If you’re like me, you’ve seen a LOT of studies released about the increasingly dire state of our climate, what’s to come if we do not cut pollution, and how much pollution we need to cut by when.
Most of the top lines in the Intergovernmental Panel on Climate Change’s (IPCC) latest assessment report are no surprise. We’re polluting more than ever before. From 2010 to 2019, human activities produced more climate pollution than in any previous decade on record. That means it’s increasingly unlikely we’ll halt global warming at 1.5°C (the aspirational target of the Paris climate agreement), and without action, we are “firmly on track to an unlivable world,” according to UN Secretary-General Antonio Guterres.
But as I reviewed the most recent IPCC report, I found myself asking:
🤔 What's different this time?
While a large portion of the press coverage for this report’s release focused on doom (the escalating urgency of the climate crisis) and gloom (our closing window to avert its worst projected harms), the IPCC report also contained some cause for cautious optimism, perhaps even hope.
- It’s not too late, but only if we act urgently. The report highlights that we have to shift off of fossil fuels much faster than we are currently to stave off the worst impacts of climate change. Immediate, deep reductions of greenhouse gas emissions are required in every sector - electricity, transportation, buildings, industry, forests and agriculture.
- We have better tools at our disposal than ever before. The report underscores that the biggest obstacles to climate progress are political, not technical or economic. Our stockpile of effective climate policies, strategies, and innovations continues to grow, while their complexity and implementation costs are steadily dropping. In fact, currently-available mitigation options that cost less than $100 per ton of CO2 equivalent removed could eliminate half of the climate pollution released globally in 2019.
- We need to electrify everything and power it all with clean energy. This IPCC report focused on solutions to mitigate climate pollution and reach our climate targets. Major reductions of fossil fuels by replacing oil, coal and gas with renewables and widespread electrification, cutting non-CO2 emission sources especially methane, increasing energy efficiency, and yes, even developing methods of carbon dioxide removal…they all have important roles to play to address the climate crisis at scale.
📰 And what's different about the Oregon news coverage?
The connection between the IPCC report findings and what it means for Oregon is now being made. While severe weather events and political acrimony remain common themes in Oregon’s climate and environmental press coverage, good policies, innovative solutions, and community voices are also gaining ground.
Earlier this year, regional intercity bus operator MTR Western tested an all-electric passenger coach in revenue service and made a special stop in Portland. Clean, fossil-free transportation were front-and-center during recent visits to Oregon by President Joe Biden and US Transportation Secretary Pete Buttigieg. 15,000 efficient heat pumps are being distributed and installed for low income city residents to provide affordable, all-electric heating and cooling, courtesy of the Portland Clean Energy Fund.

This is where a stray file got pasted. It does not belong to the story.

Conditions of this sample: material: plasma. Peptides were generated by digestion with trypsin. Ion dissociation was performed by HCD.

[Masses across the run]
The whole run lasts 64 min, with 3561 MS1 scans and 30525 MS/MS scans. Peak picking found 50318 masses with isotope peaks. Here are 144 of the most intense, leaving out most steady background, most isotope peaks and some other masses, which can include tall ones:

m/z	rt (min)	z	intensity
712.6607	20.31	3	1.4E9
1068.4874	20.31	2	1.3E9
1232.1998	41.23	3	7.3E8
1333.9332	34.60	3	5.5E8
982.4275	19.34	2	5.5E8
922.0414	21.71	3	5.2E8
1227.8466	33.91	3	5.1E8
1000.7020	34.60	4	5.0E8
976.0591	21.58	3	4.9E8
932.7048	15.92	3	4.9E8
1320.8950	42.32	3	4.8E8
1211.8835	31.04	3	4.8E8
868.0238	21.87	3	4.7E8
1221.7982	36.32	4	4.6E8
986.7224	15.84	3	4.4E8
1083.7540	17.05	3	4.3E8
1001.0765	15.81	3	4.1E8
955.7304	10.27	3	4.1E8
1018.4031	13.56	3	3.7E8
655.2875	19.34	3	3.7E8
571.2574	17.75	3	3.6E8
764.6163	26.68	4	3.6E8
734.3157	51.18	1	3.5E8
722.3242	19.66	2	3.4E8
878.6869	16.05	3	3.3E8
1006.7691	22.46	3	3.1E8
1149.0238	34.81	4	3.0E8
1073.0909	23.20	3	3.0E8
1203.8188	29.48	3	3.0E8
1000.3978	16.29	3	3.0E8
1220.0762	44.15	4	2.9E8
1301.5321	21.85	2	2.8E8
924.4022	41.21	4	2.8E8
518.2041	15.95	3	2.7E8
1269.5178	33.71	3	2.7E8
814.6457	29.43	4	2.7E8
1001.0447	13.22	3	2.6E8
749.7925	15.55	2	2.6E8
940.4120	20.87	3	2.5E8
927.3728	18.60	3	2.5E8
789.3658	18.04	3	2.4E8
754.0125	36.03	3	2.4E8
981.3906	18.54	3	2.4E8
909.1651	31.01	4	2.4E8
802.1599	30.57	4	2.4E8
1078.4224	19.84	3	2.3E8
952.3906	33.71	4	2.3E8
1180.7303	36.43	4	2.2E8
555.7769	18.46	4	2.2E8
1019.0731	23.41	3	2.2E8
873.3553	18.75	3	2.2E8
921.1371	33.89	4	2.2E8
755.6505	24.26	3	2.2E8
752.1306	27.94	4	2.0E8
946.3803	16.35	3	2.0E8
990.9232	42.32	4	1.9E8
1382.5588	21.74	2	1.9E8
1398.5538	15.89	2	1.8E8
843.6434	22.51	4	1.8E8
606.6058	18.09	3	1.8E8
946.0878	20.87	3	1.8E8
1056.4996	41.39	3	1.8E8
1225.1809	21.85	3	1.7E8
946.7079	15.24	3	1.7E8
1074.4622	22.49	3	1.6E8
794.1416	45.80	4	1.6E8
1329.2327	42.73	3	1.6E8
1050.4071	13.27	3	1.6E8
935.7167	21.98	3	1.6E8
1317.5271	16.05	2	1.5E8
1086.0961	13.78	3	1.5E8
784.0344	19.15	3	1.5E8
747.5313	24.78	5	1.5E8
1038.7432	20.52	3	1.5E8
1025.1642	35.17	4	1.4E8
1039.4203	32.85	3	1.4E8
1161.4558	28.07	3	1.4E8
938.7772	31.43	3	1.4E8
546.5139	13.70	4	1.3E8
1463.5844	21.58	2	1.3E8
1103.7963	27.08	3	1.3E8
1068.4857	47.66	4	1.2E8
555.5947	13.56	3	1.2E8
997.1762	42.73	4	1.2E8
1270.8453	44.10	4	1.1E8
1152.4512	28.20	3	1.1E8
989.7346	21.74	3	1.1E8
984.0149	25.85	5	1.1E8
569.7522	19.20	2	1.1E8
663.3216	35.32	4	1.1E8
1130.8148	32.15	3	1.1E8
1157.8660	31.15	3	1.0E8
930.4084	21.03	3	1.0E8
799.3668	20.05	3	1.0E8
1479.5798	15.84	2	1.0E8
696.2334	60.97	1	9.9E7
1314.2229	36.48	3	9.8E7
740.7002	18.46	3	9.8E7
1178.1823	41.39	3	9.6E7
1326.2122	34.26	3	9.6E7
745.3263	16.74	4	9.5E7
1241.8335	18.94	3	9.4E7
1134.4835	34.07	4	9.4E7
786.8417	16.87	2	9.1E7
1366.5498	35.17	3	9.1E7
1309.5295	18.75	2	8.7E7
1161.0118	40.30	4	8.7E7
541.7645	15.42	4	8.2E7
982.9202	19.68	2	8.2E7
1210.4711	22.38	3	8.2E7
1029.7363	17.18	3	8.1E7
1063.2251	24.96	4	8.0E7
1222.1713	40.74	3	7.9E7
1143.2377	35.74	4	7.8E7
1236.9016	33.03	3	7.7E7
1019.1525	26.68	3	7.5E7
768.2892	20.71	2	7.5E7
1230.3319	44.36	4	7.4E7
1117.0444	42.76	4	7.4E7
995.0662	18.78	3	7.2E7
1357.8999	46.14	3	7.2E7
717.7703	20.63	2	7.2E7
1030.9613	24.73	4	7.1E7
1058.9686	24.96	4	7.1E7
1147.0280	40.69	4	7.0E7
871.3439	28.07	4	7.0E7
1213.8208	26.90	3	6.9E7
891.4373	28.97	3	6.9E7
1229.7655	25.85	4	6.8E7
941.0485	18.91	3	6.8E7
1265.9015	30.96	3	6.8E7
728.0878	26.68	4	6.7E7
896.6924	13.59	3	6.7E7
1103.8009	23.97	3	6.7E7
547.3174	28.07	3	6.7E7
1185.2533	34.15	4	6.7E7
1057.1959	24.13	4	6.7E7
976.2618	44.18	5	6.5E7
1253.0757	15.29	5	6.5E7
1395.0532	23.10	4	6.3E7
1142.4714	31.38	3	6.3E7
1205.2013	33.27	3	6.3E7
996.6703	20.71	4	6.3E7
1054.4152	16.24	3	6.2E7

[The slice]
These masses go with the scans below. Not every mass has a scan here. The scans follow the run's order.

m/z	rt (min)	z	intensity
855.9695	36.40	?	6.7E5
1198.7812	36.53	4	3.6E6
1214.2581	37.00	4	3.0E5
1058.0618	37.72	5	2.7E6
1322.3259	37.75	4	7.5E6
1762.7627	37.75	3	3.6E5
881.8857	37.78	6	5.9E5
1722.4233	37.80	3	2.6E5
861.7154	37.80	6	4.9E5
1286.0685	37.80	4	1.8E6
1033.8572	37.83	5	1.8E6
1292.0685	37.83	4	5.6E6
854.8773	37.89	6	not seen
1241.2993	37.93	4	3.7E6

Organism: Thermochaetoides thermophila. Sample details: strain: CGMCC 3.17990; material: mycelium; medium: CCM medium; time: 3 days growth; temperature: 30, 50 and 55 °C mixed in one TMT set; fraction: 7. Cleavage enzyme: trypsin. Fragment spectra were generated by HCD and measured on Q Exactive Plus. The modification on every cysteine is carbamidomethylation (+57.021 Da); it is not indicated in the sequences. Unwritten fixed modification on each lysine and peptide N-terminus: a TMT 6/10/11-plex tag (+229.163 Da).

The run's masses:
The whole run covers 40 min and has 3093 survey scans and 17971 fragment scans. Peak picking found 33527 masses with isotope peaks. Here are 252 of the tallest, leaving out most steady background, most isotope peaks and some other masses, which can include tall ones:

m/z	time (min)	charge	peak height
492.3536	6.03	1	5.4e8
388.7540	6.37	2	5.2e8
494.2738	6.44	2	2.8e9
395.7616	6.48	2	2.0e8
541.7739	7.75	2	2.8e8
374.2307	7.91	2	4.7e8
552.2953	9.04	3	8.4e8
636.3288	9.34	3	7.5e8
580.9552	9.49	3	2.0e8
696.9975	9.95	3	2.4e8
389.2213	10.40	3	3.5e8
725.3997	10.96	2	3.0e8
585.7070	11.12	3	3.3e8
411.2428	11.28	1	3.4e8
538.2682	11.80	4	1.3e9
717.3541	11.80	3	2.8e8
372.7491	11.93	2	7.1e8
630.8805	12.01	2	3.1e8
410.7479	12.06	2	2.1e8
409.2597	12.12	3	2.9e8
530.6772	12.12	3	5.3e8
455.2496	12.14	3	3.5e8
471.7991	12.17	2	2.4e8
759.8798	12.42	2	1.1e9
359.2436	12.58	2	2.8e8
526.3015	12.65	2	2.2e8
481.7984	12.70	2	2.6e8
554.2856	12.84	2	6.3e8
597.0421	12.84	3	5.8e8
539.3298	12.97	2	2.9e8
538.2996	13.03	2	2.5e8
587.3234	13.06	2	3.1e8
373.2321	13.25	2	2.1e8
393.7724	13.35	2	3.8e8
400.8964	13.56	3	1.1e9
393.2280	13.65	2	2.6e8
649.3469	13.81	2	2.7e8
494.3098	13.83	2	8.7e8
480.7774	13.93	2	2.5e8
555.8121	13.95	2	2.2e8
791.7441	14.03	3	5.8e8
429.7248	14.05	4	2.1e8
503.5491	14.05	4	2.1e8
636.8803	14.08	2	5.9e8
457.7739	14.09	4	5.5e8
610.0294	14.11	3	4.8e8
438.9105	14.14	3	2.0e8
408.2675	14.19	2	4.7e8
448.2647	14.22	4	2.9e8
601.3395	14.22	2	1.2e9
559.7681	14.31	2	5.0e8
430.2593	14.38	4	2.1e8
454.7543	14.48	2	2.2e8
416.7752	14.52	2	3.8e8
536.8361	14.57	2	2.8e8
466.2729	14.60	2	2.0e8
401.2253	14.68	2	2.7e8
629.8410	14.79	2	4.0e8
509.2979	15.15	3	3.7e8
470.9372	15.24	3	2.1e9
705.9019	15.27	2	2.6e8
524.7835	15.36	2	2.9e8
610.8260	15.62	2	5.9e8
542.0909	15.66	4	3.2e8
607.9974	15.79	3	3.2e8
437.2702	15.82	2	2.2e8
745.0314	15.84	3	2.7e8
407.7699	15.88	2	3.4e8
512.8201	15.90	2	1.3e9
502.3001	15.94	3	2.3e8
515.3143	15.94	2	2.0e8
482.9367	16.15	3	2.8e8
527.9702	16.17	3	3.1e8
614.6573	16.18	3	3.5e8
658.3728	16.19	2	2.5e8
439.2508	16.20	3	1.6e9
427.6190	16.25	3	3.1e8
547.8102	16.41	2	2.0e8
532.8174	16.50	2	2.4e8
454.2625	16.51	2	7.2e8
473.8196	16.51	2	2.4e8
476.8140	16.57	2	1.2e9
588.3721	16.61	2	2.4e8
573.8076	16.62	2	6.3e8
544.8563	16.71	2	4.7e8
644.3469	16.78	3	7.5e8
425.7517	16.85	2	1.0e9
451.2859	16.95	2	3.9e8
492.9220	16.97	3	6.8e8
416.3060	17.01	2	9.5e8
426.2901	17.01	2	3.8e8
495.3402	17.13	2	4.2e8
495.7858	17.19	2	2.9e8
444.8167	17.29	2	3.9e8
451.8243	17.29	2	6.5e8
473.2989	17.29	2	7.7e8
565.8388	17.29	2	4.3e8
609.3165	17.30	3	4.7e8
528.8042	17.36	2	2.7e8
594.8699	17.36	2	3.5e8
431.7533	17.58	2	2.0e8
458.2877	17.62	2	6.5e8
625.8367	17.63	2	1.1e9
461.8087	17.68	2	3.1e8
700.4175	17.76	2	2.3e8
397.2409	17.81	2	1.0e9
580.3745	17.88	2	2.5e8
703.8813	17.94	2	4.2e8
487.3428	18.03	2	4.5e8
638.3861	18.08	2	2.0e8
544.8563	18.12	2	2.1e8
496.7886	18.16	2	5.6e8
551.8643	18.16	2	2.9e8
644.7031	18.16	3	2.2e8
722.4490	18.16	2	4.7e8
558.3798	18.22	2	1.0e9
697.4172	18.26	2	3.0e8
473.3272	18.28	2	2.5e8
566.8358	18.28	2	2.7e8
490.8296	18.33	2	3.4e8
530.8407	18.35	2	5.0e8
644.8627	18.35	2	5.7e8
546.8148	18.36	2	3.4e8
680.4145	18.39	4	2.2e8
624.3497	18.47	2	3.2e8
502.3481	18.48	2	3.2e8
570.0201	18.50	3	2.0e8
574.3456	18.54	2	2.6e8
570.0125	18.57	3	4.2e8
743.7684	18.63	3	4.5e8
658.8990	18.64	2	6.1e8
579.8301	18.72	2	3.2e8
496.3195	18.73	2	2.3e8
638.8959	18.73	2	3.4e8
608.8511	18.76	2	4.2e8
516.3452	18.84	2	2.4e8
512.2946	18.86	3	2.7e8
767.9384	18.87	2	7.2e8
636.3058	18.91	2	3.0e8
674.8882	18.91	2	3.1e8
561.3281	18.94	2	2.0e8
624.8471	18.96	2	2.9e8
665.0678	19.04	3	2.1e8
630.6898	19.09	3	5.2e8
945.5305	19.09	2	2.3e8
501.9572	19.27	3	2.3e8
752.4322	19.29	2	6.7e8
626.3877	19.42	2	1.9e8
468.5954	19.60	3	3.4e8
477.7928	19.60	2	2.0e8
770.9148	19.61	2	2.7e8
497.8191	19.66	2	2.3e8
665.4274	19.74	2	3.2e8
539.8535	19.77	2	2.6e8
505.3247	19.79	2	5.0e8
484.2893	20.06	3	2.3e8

Some of the good climate policy work we’ve been doing here in Oregon has gotten good coverage too, including incentivizing the adoption of zero-emission electric vehicles, promoting cleaner alternative fuels, and drawing down climate pollution from methane gas and other fossil fuels.
🔮 What's ahead?
Although Oregon has pulled ahead of many other regions on enacting robust climate policies, there’s still a lot of work ahead for climate advocates. A recent study by the American Lung Association named Grants Pass and Medford, Oregon among the worst cities in the United States for particulate air pollution, and a group of corporations and fossil fuel companies including NW Natural Gas and oil companies have filed suit to reverse Oregon’s Climate Protection Program, which is our state’s first-ever regulations requiring large fossil fuel sources cap and reduce their climate pollution. Meanwhile, despite sharply increasing climate and air pollution from the transportation sector, the Oregon Department of Transportation is proposing a series of highway expansions that would put even more cars on the road. On top of all that, NW Natural’s—Oregon’s largest fossil fuel utility—has proposed a nearly 12% increase to residential gas bills (after raising rates in 2021).
On the solutions front, we’re currently focused on Oregon's proposed adoption of the Advanced Clean Cars Rule, the continued expansion of our state’s pioneering Clean Fuels Program, implementation of Oregon’s commitment to 100% clean electricity for all, federal infrastructure spending on electric vehicles, buses, and charging stations, the Legislature’s REBuilding Task Force on addressing climate pollution from the built environment, and the Public Utilities Commission’s open docket on “The Future of Gas”.
We will need all hands on deck in the coming months; stay tuned and ready for action! Our state and planet are depending on it.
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